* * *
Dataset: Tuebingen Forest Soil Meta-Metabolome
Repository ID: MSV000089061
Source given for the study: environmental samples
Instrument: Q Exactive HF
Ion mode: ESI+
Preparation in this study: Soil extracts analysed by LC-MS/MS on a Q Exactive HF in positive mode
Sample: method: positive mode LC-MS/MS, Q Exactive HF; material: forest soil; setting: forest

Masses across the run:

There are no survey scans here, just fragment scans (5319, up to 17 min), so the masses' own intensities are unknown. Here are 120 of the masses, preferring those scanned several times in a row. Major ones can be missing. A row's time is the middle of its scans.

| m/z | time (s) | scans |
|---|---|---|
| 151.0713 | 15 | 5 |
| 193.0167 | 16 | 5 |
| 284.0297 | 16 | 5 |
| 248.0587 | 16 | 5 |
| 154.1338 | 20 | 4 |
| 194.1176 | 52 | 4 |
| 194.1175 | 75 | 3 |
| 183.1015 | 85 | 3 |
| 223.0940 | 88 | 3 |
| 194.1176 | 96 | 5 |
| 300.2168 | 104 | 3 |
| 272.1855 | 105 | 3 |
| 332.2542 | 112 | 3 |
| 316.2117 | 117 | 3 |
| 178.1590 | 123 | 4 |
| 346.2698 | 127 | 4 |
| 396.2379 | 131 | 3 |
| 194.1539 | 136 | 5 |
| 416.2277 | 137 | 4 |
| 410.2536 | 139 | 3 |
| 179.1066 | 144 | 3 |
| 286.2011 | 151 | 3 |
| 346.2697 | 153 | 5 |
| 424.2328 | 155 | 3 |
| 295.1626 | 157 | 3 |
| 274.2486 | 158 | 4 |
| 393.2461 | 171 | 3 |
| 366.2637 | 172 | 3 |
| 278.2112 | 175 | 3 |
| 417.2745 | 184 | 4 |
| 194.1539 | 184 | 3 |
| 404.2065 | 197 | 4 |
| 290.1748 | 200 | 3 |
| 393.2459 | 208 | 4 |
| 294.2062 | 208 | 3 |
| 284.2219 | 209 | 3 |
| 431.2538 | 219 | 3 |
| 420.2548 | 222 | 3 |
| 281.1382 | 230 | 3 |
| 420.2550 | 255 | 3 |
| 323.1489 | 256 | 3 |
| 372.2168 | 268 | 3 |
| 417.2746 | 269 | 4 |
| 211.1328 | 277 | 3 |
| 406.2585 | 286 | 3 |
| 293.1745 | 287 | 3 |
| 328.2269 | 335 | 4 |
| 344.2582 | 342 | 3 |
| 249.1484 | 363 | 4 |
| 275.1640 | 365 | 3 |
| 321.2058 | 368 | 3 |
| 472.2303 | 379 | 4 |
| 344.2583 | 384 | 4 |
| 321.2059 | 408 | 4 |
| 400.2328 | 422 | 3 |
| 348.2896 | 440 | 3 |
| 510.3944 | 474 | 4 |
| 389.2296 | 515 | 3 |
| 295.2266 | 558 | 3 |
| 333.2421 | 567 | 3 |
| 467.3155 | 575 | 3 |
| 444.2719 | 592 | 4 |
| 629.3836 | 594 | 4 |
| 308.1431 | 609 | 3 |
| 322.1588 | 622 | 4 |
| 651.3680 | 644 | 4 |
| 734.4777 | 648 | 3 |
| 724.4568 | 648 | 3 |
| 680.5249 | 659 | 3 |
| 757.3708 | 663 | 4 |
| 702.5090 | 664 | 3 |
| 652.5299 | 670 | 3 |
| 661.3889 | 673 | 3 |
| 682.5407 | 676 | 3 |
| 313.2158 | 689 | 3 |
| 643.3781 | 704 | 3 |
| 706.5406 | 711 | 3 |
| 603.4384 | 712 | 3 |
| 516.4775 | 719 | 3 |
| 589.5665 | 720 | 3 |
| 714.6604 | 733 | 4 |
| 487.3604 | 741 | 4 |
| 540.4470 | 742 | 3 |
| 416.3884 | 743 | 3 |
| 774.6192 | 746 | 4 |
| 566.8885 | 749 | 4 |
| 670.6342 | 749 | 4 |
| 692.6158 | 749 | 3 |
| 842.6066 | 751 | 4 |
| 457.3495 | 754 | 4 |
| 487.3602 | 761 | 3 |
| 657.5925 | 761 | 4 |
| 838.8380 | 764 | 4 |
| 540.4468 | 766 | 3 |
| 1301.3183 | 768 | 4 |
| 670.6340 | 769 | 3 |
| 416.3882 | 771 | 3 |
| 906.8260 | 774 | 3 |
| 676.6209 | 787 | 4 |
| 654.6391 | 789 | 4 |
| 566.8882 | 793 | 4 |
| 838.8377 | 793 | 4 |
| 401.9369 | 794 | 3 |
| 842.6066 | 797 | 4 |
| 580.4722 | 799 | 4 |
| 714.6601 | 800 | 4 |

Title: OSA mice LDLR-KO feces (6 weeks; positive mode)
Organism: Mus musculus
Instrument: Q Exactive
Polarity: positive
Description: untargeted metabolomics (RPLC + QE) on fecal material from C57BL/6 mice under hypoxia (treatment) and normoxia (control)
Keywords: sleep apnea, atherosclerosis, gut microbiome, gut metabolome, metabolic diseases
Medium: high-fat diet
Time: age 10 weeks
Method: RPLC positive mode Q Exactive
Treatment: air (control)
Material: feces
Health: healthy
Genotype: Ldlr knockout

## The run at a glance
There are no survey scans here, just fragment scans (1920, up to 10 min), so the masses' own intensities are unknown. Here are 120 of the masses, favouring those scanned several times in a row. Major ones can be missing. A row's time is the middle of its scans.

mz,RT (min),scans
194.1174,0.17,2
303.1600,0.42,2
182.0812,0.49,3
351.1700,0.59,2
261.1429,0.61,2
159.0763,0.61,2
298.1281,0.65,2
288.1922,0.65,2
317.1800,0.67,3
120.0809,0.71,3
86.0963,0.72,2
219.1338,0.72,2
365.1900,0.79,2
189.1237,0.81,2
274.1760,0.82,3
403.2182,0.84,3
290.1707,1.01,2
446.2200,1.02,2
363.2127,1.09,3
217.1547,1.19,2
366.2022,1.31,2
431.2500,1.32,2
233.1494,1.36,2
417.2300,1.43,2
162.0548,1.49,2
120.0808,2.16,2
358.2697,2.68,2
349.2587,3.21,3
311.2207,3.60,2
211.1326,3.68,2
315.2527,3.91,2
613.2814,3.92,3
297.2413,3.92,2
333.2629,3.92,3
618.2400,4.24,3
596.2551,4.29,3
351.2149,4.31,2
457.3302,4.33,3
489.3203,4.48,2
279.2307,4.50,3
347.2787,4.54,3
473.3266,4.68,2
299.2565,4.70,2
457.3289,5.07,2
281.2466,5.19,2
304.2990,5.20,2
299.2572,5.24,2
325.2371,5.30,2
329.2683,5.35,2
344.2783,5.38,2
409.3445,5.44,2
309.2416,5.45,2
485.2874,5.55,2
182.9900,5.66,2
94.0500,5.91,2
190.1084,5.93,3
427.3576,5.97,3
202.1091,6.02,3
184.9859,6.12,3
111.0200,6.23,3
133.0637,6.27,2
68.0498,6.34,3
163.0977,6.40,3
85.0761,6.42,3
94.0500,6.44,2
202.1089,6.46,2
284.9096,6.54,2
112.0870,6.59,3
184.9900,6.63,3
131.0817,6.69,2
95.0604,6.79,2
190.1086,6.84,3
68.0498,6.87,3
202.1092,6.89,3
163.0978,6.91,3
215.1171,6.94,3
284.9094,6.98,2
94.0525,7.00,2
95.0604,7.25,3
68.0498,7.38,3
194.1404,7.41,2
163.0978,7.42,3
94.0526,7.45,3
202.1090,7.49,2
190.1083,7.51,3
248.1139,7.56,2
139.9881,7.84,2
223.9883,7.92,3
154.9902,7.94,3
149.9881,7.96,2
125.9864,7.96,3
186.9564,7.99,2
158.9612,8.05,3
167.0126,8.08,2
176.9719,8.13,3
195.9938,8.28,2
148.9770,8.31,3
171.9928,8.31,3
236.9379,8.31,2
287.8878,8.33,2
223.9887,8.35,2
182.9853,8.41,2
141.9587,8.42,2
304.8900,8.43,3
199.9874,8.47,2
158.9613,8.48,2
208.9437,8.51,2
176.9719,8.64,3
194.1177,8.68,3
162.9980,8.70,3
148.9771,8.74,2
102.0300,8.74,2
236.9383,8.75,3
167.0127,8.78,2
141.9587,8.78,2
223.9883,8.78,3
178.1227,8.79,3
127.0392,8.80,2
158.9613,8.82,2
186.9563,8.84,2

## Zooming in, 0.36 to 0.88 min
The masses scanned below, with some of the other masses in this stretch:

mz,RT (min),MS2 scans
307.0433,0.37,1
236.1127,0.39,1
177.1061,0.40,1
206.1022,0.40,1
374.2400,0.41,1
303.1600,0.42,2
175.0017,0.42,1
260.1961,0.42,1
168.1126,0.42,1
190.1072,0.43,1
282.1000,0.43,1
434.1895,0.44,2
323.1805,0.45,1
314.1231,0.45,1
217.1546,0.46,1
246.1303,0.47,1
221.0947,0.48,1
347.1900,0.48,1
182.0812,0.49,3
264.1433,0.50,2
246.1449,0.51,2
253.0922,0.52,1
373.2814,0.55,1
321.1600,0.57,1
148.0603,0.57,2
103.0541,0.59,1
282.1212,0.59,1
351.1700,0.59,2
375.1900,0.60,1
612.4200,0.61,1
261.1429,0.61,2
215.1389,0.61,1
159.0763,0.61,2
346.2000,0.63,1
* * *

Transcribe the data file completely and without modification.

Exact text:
Dataset: Tuebingen Forest Soil Meta-Metabolome
Repository ID: MSV000089061
Source given for the study: environmental samples
Instrument: Q Exactive HF
Ion mode: ESI+
Preparation in this study: Soil extracts analysed by LC-MS/MS on a Q Exactive HF in positive mode
Sample: method: positive mode LC-MS/MS, Q Exactive HF; material: forest soil; setting: forest

Masses across the run:

There are no survey scans here, just fragment scans (5319, up to 17 min), so the masses' own intensities are unknown. Here are 120 of the masses, preferring those scanned several times in a row. Major ones can be missing. A row's time is the middle of its scans.

| m/z | time (s) | scans |
|---|---|---|
| 151.0713 | 15 | 5 |
| 193.0167 | 16 | 5 |
| 284.0297 | 16 | 5 |
| 248.0587 | 16 | 5 |
| 154.1338 | 20 | 4 |
| 194.1176 | 52 | 4 |
| 194.1175 | 75 | 3 |
| 183.1015 | 85 | 3 |
| 223.0940 | 88 | 3 |
| 194.1176 | 96 | 5 |
| 300.2168 | 104 | 3 |
| 272.1855 | 105 | 3 |
| 332.2542 | 112 | 3 |
| 316.2117 | 117 | 3 |
| 178.1590 | 123 | 4 |
| 346.2698 | 127 | 4 |
| 396.2379 | 131 | 3 |
| 194.1539 | 136 | 5 |
| 416.2277 | 137 | 4 |
| 410.2536 | 139 | 3 |
| 179.1066 | 144 | 3 |
| 286.2011 | 151 | 3 |
| 346.2697 | 153 | 5 |
| 424.2328 | 155 | 3 |
| 295.1626 | 157 | 3 |
| 274.2486 | 158 | 4 |
| 393.2461 | 171 | 3 |
| 366.2637 | 172 | 3 |
| 278.2112 | 175 | 3 |
| 417.2745 | 184 | 4 |
| 194.1539 | 184 | 3 |
| 404.2065 | 197 | 4 |
| 290.1748 | 200 | 3 |
| 393.2459 | 208 | 4 |
| 294.2062 | 208 | 3 |
| 284.2219 | 209 | 3 |
| 431.2538 | 219 | 3 |
| 420.2548 | 222 | 3 |
| 281.1382 | 230 | 3 |
| 420.2550 | 255 | 3 |
| 323.1489 | 256 | 3 |
| 372.2168 | 268 | 3 |
| 417.2746 | 269 | 4 |
| 211.1328 | 277 | 3 |
| 406.2585 | 286 | 3 |
| 293.1745 | 287 | 3 |
| 328.2269 | 335 | 4 |
| 344.2582 | 342 | 3 |
| 249.1484 | 363 | 4 |
| 275.1640 | 365 | 3 |
| 321.2058 | 368 | 3 |
| 472.2303 | 379 | 4 |
| 344.2583 | 384 | 4 |
| 321.2059 | 408 | 4 |
| 400.2328 | 422 | 3 |
| 348.2896 | 440 | 3 |
| 510.3944 | 474 | 4 |
| 389.2296 | 515 | 3 |
| 295.2266 | 558 | 3 |
| 333.2421 | 567 | 3 |
| 467.3155 | 575 | 3 |
| 444.2719 | 592 | 4 |
| 629.3836 | 594 | 4 |
| 308.1431 | 609 | 3 |
| 322.1588 | 622 | 4 |
| 651.3680 | 644 | 4 |
| 734.4777 | 648 | 3 |
| 724.4568 | 648 | 3 |
| 680.5249 | 659 | 3 |
| 757.3708 | 663 | 4 |
| 702.5090 | 664 | 3 |
| 652.5299 | 670 | 3 |
| 661.3889 | 673 | 3 |
| 682.5407 | 676 | 3 |
| 313.2158 | 689 | 3 |
| 643.3781 | 704 | 3 |
| 706.5406 | 711 | 3 |
| 603.4384 | 712 | 3 |
| 516.4775 | 719 | 3 |
| 589.5665 | 720 | 3 |
| 714.6604 | 733 | 4 |
| 487.3604 | 741 | 4 |
| 540.4470 | 742 | 3 |
| 416.3884 | 743 | 3 |
| 774.6192 | 746 | 4 |
| 566.8885 | 749 | 4 |
| 670.6342 | 749 | 4 |
| 692.6158 | 749 | 3 |
| 842.6066 | 751 | 4 |
| 457.3495 | 754 | 4 |
| 487.3602 | 761 | 3 |
| 657.5925 | 761 | 4 |
| 838.8380 | 764 | 4 |
| 540.4468 | 766 | 3 |
| 1301.3183 | 768 | 4 |
| 670.6340 | 769 | 3 |
| 416.3882 | 771 | 3 |
| 906.8260 | 774 | 3 |
| 676.6209 | 787 | 4 |
| 654.6391 | 789 | 4 |
| 566.8882 | 793 | 4 |
| 838.8377 | 793 | 4 |
| 401.9369 | 794 | 3 |
| 842.6066 | 797 | 4 |
| 580.4722 | 799 | 4 |
| 714.6601 | 800 | 4 |

Title: OSA mice LDLR-KO feces (6 weeks; positive mode)
Organism: Mus musculus
Instrument: Q Exactive
Polarity: positive
Description: untargeted metabolomics (RPLC + QE) on fecal material from C57BL/6 mice under hypoxia (treatment) and normoxia (control)
Keywords: sleep apnea, atherosclerosis, gut microbiome, gut metabolome, metabolic diseases
Medium: high-fat diet
Time: age 10 weeks
Method: RPLC positive mode Q Exactive
Treatment: air (control)
Material: feces
Health: healthy
Genotype: Ldlr knockout

## The run at a glance
There are no survey scans here, just fragment scans (1920, up to 10 min), so the masses' own intensities are unknown. Here are 120 of the masses, favouring those scanned several times in a row. Major ones can be missing. A row's time is the middle of its scans.

mz,RT (min),scans
194.1174,0.17,2
303.1600,0.42,2
182.0812,0.49,3
351.1700,0.59,2
261.1429,0.61,2
159.0763,0.61,2
298.1281,0.65,2
288.1922,0.65,2
317.1800,0.67,3
120.0809,0.71,3
86.0963,0.72,2
219.1338,0.72,2
365.1900,0.79,2
189.1237,0.81,2
274.1760,0.82,3
403.2182,0.84,3
290.1707,1.01,2
446.2200,1.02,2
363.2127,1.09,3
217.1547,1.19,2
366.2022,1.31,2
431.2500,1.32,2
233.1494,1.36,2
417.2300,1.43,2
162.0548,1.49,2
120.0808,2.16,2
358.2697,2.68,2
349.2587,3.21,3
311.2207,3.60,2
211.1326,3.68,2
315.2527,3.91,2
613.2814,3.92,3
297.2413,3.92,2
333.2629,3.92,3
618.2400,4.24,3
596.2551,4.29,3
351.2149,4.31,2
457.3302,4.33,3
489.3203,4.48,2
279.2307,4.50,3
347.2787,4.54,3
473.3266,4.68,2
299.2565,4.70,2
457.3289,5.07,2
281.2466,5.19,2
304.2990,5.20,2
299.2572,5.24,2
325.2371,5.30,2
329.2683,5.35,2
344.2783,5.38,2
409.3445,5.44,2
309.2416,5.45,2
485.2874,5.55,2
182.9900,5.66,2
94.0500,5.91,2
190.1084,5.93,3
427.3576,5.97,3
202.1091,6.02,3
184.9859,6.12,3
111.0200,6.23,3
133.0637,6.27,2
68.0498,6.34,3
163.0977,6.40,3
85.0761,6.42,3
94.0500,6.44,2
202.1089,6.46,2
284.9096,6.54,2
112.0870,6.59,3
184.9900,6.63,3
131.0817,6.69,2
95.0604,6.79,2
190.1086,6.84,3
68.0498,6.87,3
202.1092,6.89,3
163.0978,6.91,3
215.1171,6.94,3
284.9094,6.98,2
94.0525,7.00,2
95.0604,7.25,3
68.0498,7.38,3
194.1404,7.41,2
163.0978,7.42,3
94.0526,7.45,3
202.1090,7.49,2
190.1083,7.51,3
248.1139,7.56,2
139.9881,7.84,2
223.9883,7.92,3
154.9902,7.94,3
149.9881,7.96,2
125.9864,7.96,3
186.9564,7.99,2
158.9612,8.05,3
167.0126,8.08,2
176.9719,8.13,3
195.9938,8.28,2
148.9770,8.31,3
171.9928,8.31,3
236.9379,8.31,2
287.8878,8.33,2
223.9887,8.35,2
182.9853,8.41,2
141.9587,8.42,2
304.8900,8.43,3
199.9874,8.47,2
158.9613,8.48,2
208.9437,8.51,2
176.9719,8.64,3
194.1177,8.68,3
162.9980,8.70,3
148.9771,8.74,2
102.0300,8.74,2
236.9383,8.75,3
167.0127,8.78,2
141.9587,8.78,2
223.9883,8.78,3
178.1227,8.79,3
127.0392,8.80,2
158.9613,8.82,2
186.9563,8.84,2

## Zooming in, 0.36 to 0.88 min
The masses scanned below, with some of the other masses in this stretch:

mz,RT (min),MS2 scans
307.0433,0.37,1
236.1127,0.39,1
177.1061,0.40,1
206.1022,0.40,1
374.2400,0.41,1
303.1600,0.42,2
175.0017,0.42,1
260.1961,0.42,1
168.1126,0.42,1
190.1072,0.43,1
282.1000,0.43,1
434.1895,0.44,2
323.1805,0.45,1
314.1231,0.45,1
217.1546,0.46,1
246.1303,0.47,1
221.0947,0.48,1
347.1900,0.48,1
182.0812,0.49,3
264.1433,0.50,2
246.1449,0.51,2
253.0922,0.52,1
373.2814,0.55,1
321.1600,0.57,1
148.0603,0.57,2
103.0541,0.59,1
282.1212,0.59,1
351.1700,0.59,2
375.1900,0.60,1
612.4200,0.61,1
261.1429,0.61,2
215.1389,0.61,1
159.0763,0.61,2
346.2000,0.63,1